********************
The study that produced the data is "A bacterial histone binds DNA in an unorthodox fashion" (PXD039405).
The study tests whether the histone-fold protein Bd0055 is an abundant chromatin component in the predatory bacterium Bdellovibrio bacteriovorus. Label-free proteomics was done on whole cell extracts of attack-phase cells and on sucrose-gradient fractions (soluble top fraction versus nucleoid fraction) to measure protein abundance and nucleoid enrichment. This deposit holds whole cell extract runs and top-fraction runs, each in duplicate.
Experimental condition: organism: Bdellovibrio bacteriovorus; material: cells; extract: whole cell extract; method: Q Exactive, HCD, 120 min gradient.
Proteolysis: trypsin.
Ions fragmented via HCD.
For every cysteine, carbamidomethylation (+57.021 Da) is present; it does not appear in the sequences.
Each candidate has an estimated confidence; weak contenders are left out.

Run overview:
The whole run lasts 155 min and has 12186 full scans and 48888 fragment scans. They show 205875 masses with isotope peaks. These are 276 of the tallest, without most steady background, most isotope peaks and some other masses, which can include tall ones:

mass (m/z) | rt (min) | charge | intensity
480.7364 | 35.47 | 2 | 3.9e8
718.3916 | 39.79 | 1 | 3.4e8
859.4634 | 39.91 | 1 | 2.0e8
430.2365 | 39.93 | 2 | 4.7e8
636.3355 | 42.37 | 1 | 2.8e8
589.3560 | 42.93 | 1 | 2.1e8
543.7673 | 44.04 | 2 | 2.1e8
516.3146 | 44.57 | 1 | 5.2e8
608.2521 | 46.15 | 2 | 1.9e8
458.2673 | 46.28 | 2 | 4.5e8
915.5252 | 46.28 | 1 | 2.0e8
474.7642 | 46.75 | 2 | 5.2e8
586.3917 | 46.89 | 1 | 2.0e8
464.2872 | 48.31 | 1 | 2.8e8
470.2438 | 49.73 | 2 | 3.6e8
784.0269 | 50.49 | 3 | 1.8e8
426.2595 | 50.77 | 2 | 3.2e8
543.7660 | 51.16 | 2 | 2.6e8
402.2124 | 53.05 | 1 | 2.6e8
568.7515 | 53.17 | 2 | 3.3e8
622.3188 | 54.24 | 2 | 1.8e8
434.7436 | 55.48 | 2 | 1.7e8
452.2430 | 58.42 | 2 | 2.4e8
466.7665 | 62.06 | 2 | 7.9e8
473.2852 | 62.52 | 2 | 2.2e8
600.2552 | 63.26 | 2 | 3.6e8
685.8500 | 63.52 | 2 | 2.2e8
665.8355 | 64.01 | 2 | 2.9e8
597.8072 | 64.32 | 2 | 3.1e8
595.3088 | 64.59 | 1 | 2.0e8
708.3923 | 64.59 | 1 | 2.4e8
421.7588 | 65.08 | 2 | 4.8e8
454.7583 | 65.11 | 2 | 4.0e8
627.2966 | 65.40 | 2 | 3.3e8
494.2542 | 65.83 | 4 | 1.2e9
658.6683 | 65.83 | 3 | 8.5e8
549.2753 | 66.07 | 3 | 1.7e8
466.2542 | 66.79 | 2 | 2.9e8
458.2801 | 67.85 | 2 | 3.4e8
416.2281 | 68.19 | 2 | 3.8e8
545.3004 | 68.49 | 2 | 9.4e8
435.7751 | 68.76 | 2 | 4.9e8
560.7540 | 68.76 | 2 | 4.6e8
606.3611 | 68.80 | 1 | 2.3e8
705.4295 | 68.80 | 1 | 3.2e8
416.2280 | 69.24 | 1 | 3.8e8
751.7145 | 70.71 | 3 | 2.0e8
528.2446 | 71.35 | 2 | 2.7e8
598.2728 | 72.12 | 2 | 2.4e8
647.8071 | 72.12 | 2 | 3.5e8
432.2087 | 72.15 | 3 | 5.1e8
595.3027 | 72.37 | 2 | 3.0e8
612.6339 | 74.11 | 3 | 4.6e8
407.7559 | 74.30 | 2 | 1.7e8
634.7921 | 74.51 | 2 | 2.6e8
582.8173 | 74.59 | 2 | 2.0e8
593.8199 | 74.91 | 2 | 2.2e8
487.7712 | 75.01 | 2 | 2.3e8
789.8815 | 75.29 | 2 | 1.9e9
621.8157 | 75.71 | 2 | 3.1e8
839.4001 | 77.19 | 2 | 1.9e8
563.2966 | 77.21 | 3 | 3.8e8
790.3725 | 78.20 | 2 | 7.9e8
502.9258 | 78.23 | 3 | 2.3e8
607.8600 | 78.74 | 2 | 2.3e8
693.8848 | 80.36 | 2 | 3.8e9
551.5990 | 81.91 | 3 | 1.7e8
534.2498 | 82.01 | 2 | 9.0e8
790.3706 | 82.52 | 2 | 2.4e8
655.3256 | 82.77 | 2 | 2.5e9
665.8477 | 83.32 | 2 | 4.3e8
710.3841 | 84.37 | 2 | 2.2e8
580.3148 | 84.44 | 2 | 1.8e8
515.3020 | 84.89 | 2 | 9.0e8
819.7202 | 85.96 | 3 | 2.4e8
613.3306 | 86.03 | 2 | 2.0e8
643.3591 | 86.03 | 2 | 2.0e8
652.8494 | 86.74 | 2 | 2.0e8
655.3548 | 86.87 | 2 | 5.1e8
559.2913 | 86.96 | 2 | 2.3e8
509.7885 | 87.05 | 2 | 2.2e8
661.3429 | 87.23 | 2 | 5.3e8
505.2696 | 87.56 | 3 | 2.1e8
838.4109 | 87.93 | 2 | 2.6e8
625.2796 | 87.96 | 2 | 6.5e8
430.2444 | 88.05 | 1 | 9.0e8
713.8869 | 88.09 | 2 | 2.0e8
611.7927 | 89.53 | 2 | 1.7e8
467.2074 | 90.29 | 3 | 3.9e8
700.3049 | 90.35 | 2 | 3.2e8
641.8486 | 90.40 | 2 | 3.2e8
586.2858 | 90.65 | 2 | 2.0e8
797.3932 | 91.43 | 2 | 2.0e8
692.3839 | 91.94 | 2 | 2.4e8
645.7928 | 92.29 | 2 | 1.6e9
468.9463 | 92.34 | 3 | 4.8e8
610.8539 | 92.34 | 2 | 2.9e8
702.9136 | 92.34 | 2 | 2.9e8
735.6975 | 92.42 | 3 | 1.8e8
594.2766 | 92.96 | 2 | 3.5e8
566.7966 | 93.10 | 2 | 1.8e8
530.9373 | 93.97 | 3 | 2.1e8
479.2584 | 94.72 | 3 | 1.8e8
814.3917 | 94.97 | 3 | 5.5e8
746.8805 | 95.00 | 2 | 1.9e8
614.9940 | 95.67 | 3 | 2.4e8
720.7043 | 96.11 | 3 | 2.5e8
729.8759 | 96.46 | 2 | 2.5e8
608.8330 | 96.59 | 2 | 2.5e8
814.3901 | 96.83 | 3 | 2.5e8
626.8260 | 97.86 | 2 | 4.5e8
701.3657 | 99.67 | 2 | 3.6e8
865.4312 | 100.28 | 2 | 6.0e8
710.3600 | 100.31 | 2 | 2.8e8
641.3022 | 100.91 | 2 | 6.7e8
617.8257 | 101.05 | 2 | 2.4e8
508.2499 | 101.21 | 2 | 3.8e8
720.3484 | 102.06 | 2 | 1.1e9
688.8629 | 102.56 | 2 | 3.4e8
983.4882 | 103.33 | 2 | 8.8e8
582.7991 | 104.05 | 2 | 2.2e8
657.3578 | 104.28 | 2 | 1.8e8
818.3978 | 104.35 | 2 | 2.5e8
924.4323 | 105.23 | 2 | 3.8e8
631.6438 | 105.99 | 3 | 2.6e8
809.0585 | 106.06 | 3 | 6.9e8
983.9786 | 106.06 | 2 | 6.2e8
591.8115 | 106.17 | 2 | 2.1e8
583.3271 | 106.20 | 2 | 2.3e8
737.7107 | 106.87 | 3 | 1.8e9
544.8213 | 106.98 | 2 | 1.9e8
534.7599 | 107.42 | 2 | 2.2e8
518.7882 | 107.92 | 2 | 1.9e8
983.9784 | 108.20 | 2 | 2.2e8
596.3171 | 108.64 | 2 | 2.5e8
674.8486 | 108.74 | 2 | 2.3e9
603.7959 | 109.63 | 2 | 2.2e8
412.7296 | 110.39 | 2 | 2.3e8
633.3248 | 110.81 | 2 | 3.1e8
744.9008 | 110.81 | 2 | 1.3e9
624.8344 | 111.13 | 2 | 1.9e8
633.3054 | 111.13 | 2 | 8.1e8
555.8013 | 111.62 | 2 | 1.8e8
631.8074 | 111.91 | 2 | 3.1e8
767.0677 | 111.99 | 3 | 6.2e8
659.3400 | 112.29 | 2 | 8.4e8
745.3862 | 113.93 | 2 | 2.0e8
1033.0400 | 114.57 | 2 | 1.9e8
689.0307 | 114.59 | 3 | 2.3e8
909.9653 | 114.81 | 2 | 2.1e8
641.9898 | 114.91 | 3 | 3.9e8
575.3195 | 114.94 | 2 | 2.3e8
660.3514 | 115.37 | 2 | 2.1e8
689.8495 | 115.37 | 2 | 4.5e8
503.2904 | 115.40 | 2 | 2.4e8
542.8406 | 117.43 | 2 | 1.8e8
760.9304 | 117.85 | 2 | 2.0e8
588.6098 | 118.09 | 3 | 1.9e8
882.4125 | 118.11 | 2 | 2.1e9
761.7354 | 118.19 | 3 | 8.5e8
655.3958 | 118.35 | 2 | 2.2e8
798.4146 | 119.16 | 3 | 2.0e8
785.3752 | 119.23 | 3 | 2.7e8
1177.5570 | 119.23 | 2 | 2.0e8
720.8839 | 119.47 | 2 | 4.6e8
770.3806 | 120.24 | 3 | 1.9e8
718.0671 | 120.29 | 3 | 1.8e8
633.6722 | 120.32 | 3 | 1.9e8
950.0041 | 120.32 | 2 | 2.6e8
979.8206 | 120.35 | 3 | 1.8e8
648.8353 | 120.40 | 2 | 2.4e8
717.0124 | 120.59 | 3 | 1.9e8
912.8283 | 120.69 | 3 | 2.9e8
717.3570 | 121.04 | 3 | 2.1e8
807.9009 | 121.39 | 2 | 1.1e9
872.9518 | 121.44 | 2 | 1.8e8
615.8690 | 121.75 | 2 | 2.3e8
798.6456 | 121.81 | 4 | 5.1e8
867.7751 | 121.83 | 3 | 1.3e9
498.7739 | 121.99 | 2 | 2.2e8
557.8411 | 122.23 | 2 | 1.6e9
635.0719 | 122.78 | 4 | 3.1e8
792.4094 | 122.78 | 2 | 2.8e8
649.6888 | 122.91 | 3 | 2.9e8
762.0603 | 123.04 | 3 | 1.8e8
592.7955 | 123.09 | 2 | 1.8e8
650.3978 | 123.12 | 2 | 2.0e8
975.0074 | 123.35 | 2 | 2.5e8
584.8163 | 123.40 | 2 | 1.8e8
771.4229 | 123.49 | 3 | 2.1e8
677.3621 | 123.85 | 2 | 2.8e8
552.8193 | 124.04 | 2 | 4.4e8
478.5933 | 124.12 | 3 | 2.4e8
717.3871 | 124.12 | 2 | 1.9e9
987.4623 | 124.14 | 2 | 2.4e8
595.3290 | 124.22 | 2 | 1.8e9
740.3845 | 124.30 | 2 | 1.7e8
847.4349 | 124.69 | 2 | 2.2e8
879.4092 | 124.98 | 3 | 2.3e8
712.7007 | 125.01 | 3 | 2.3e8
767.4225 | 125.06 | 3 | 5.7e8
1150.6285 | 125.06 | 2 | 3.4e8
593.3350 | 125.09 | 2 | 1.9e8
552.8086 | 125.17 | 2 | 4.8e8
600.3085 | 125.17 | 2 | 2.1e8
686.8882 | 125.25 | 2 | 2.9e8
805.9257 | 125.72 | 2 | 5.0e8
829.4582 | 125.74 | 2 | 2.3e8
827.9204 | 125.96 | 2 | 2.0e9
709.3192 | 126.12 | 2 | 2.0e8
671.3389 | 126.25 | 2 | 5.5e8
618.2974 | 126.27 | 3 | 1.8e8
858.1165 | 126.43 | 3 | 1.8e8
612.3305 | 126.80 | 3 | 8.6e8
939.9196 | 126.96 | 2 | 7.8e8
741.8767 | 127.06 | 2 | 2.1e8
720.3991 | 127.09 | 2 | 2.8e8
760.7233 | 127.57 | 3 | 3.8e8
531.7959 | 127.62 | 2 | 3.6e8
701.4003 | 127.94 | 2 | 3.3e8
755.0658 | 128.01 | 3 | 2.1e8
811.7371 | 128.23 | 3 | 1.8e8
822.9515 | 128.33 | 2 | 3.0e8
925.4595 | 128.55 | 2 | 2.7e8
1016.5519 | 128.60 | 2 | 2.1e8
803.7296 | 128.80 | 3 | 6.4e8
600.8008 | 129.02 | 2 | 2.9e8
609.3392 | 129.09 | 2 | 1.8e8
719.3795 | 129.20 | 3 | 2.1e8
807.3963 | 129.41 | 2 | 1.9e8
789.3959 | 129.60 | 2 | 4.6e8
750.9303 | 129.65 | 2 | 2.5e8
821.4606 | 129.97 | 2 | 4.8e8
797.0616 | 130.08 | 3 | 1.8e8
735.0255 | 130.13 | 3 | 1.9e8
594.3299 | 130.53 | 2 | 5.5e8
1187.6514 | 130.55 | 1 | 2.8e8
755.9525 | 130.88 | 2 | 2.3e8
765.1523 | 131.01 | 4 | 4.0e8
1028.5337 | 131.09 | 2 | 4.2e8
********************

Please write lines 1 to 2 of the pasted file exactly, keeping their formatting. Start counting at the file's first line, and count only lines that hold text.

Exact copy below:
The study that produced the data is "A bacterial histone binds DNA in an unorthodox fashion" (PXD039405).
The study tests whether the histone-fold protein Bd0055 is an abundant chromatin component in the predatory bacterium Bdellovibrio bacteriovorus. Label-free proteomics was done on whole cell extracts of attack-phase cells and on sucrose-gradient fractions (soluble top fraction versus nucleoid fraction) to measure protein abundance and nucleoid enrichment. This deposit holds whole cell extract runs and top-fraction runs, each in duplicate.